Tell Me About Yourself

How to Introduce Yourself in a Job Interview

Introducing yourself in a job interview is a critical moment that sets the tone for the rest of the interview. A strong introduction can help to carry you through the rest of the interview, while a weak introduction can diminish your chances. Here are three important points to keep in mind as you prepare for this critical moment.

  1. Control the Agenda

The first point is to control the agenda of your introduction. When answering the question “tell me about yourself”, you want to reveal only what you want the interviewer to know about you. What you want the interviewer to know should be relevant to the job description and focus on your qualities that are related to the job. For example, if you’re interviewing for a marketing role, don’t talk about your work history in finance or your financial skills. Stay relevant to the job you’re interviewing for.

At the same time, you don’t want to be too basic with your skills either. Even if they are relevant, you’ll want to think about what you want to mention in advance so you can control the agenda. For example, saying you have “attention to detail” or that you are “ambitious” is too simple and not worthy of mentioning. You’ll want to aim for a balance between being relevant to the job description and mentioning achievements that are worthy of mentioning.

  1. Avoid Overqualification or Exaggeration

One of the biggest mistakes you can make during your introduction is to exaggerate your achievements and skills to the point that you become overqualified. There’s a fine line between being an overachiever and overqualified, and you don’t want to cross that line. How do you know if you’ve gone too far? There’s a simple test for this, called empathy.

Take a look at the LinkedIn profile of the hiring manager, and try to deliver a profile that is good, but not better than what the hiring manager is capable of. Ninety percent of the time, this strategy will work, and ten percent of the time it won’t. But at least it won’t work against you, meaning you have nothing to lose.

  1. Be Humble and Play to Their Psychology

Remember that hiring managers are human too, and they have their own egos and vulnerabilities. While most hiring managers are happy to hire someone who is close to them in skills and experience, they are unlikely to want a candidate who is better than they are. Fear is the most powerful emotion there is, and hiring managers, even if they are employees, always have some degree of fear for their own careers.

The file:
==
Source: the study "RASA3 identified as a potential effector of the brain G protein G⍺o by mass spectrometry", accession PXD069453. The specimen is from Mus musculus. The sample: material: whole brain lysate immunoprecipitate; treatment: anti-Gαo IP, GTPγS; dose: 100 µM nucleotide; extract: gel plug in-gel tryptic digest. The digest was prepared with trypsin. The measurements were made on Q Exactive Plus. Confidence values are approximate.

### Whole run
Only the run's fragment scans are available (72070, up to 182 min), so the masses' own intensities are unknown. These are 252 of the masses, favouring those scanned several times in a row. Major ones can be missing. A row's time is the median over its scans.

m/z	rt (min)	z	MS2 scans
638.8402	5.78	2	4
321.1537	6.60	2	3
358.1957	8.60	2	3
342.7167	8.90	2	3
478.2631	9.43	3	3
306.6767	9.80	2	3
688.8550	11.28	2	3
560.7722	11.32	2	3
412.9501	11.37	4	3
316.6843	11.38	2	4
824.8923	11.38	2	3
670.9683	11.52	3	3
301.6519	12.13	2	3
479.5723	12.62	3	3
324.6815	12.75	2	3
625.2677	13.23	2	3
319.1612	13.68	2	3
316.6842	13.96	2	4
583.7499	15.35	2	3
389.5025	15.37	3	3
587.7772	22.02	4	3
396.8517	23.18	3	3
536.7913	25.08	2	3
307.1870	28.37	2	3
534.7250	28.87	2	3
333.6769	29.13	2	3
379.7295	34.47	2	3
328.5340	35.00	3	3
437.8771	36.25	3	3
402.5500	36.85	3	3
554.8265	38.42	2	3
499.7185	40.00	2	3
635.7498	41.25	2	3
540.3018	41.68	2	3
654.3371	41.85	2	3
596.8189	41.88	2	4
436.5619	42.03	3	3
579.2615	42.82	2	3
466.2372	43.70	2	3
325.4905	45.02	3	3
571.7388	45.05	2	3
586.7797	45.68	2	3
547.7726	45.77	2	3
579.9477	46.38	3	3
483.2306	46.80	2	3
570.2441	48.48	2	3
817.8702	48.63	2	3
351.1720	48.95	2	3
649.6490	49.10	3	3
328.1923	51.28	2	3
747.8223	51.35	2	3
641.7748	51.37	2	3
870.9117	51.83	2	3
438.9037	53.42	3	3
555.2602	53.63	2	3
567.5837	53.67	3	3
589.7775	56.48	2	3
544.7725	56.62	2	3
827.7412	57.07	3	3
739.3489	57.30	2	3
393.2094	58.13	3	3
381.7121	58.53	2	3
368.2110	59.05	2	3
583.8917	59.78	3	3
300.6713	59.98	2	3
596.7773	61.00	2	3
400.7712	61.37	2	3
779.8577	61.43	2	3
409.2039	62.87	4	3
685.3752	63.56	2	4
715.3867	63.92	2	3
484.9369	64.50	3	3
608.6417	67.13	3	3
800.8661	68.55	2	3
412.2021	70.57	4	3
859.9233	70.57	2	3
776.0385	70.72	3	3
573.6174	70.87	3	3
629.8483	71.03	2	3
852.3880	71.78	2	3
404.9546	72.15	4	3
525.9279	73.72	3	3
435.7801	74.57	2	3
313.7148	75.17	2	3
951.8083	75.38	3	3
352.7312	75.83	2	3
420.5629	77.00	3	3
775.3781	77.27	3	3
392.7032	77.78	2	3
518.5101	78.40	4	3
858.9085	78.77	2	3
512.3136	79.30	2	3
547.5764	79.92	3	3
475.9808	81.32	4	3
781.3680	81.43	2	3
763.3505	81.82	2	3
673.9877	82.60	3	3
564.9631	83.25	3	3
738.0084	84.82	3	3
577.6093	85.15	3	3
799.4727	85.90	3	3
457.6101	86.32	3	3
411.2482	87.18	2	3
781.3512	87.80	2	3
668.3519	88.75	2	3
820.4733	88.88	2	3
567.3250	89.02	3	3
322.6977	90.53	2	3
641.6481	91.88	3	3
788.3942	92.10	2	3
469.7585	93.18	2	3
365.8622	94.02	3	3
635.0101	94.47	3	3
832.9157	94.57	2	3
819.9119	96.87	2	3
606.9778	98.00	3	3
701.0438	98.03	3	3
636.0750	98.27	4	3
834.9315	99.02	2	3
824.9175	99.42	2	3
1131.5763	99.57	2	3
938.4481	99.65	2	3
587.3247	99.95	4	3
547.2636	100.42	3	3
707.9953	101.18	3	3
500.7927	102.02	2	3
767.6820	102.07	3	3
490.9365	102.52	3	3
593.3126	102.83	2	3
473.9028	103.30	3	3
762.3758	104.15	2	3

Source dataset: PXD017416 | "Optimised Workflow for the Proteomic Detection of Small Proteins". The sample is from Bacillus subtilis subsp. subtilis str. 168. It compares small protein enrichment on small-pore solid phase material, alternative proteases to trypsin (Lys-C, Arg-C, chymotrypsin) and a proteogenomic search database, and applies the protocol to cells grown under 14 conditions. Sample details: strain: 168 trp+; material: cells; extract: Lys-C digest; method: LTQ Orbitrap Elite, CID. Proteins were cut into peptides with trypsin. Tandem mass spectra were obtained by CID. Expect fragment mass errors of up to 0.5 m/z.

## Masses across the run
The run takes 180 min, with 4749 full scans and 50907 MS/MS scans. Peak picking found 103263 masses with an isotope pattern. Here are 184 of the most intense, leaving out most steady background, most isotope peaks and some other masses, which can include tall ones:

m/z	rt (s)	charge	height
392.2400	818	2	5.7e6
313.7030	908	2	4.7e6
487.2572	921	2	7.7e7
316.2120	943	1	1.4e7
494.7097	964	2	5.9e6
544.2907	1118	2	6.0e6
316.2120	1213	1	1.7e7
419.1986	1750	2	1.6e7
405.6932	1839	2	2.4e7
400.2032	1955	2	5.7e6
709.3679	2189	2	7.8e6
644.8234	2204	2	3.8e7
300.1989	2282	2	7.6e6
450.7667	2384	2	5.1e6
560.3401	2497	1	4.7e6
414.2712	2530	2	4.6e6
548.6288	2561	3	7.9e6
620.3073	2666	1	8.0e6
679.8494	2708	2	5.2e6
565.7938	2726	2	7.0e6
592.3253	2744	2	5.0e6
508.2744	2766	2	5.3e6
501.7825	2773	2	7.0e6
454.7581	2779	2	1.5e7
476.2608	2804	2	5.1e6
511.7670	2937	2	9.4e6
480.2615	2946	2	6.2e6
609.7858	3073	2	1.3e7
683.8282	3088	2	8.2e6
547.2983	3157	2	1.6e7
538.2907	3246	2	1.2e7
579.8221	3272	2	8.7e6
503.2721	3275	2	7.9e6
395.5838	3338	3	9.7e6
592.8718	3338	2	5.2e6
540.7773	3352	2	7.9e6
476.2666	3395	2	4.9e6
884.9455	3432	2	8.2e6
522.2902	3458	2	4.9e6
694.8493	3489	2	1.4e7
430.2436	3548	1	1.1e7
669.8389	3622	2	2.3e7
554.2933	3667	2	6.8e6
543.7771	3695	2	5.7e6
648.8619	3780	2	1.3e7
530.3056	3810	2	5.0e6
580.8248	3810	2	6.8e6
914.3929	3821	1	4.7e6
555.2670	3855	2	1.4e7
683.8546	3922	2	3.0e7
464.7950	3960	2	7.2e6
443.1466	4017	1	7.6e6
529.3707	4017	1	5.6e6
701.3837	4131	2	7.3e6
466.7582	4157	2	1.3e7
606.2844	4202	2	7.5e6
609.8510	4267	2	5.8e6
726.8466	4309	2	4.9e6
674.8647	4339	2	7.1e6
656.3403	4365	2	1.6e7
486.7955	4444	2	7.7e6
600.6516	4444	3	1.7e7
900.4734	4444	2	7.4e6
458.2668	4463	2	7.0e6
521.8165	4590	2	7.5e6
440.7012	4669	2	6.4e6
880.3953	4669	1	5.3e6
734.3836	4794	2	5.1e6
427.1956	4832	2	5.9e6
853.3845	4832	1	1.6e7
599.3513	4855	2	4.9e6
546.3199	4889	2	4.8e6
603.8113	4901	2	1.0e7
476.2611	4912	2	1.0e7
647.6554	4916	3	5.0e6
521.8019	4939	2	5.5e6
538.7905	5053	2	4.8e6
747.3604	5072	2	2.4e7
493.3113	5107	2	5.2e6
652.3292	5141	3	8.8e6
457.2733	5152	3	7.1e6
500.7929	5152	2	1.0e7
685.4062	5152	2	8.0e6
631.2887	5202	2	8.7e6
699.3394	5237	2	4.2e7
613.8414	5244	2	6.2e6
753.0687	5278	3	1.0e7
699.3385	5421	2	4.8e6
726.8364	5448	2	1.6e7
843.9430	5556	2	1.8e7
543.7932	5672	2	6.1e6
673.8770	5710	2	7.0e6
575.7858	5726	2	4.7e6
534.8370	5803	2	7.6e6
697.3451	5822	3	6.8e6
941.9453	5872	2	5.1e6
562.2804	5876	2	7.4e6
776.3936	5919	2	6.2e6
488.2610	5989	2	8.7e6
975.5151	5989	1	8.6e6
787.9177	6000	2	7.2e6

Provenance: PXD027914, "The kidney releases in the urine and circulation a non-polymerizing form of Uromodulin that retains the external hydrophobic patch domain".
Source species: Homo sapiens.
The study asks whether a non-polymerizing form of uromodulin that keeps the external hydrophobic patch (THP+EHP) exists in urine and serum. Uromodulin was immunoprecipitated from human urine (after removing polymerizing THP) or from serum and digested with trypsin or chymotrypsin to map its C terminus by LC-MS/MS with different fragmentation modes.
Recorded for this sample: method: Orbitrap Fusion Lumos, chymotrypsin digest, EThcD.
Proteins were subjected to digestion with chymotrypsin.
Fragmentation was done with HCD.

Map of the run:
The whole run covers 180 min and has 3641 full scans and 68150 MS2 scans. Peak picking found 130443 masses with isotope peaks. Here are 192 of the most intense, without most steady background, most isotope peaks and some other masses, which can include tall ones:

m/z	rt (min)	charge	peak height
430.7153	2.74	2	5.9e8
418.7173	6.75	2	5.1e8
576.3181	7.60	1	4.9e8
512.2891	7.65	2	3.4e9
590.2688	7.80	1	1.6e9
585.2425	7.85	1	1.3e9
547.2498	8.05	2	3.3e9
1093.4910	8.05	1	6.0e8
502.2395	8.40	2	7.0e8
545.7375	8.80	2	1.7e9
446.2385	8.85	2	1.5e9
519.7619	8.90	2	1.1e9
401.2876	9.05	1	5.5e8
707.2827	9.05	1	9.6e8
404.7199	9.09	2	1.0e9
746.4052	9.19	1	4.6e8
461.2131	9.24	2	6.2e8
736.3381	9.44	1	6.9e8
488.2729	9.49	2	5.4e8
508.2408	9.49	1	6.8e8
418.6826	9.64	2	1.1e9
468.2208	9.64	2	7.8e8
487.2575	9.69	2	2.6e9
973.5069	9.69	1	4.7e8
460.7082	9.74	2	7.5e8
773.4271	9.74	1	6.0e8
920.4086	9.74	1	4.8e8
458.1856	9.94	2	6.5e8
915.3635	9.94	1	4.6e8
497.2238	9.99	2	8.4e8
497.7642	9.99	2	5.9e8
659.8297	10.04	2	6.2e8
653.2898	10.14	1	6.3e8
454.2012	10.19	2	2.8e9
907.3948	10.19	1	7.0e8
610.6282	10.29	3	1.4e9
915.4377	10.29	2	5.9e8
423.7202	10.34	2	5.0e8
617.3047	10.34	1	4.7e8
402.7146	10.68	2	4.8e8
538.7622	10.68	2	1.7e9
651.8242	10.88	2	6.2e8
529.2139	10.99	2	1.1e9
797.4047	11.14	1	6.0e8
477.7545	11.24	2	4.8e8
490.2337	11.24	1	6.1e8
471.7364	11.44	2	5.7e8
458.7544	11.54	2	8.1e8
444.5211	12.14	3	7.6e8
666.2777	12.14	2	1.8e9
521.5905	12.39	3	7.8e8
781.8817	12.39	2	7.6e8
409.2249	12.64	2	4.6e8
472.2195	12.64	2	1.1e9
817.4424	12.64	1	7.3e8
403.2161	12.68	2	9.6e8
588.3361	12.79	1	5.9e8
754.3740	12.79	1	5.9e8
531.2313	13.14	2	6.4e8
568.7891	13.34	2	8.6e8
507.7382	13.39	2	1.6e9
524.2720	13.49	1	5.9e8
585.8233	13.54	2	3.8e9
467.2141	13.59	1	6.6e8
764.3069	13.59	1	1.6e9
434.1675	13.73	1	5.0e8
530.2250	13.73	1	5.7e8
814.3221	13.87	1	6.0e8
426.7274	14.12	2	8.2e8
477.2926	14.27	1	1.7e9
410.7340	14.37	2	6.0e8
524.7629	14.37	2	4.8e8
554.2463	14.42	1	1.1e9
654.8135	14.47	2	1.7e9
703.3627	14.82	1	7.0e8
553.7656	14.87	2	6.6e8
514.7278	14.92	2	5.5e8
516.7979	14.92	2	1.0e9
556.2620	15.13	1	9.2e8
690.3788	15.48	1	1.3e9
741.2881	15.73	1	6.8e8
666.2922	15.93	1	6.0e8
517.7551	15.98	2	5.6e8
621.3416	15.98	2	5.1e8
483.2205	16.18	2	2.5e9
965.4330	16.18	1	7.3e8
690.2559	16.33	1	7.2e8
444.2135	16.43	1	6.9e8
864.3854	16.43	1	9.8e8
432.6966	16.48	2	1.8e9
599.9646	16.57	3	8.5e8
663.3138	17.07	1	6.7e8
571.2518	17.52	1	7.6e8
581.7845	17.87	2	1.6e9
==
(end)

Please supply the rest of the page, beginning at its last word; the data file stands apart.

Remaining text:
If it’s between a great candidate who can challenge them in the long run, and a good candidate, 99% of the time the good candidate will get the job. By doing your empathy test and being humble, you can play into the psychology of the hiring manager and not be seen as threatening.

Here is a sample for an Android developer with 8 years experience:

“As an experienced Android developer with 8 years in the field, I’ve seen the evolution of the platform and the growth of the mobile app industry. Throughout my career, I’ve been dedicated to creating high-quality, user-friendly apps that solve real-world problems and improve people’s lives. I’ve honed my skills in Java and the Android SDK, and I stay up-to-date with the latest trends and technologies. In this article, I want to share my insights and lessons learned from my years of experience as an Android developer, hoping to help other developers and inspire them to take their skills to the next level.”

Here are the three important points highlighted in the sample introduction:

  1. 8 years of experience as an Android developer
  2. Demonstrated ability to develop innovative and complex mobile applications
  3. Strong understanding of Android development tools and technologies, including Java and Android SDK.

  1. Control the Agenda: The introduction starts by highlighting the job requirements and the specific skills the developer has, setting the tone for the rest of the article.
  2. Avoid Overqualification or Exaggeration: The introduction emphasizes the 8 years of experience the developer has, but avoids overqualifying or exaggerating their abilities. This allows them to focus on the most relevant skills and experiences.
  3. Be Humble and Play to Their Psychology: The introduction ends by acknowledging the competitive job market and the importance of standing out from other candidates. The tone is humble and focuses on what the developer can bring to the company, playing to the psychology of the hiring manager and making a positive impression.


the interview is as much a test of your skills as it is a test of your character and fit. The interview is a performance art, and you need to be aware of the rules and what works and what doesn’t. Your character and skills are significantly more complex than can be summarized in a 30-minute interview, so be prepared to perform and sell yourself in the best light possible. Good luck!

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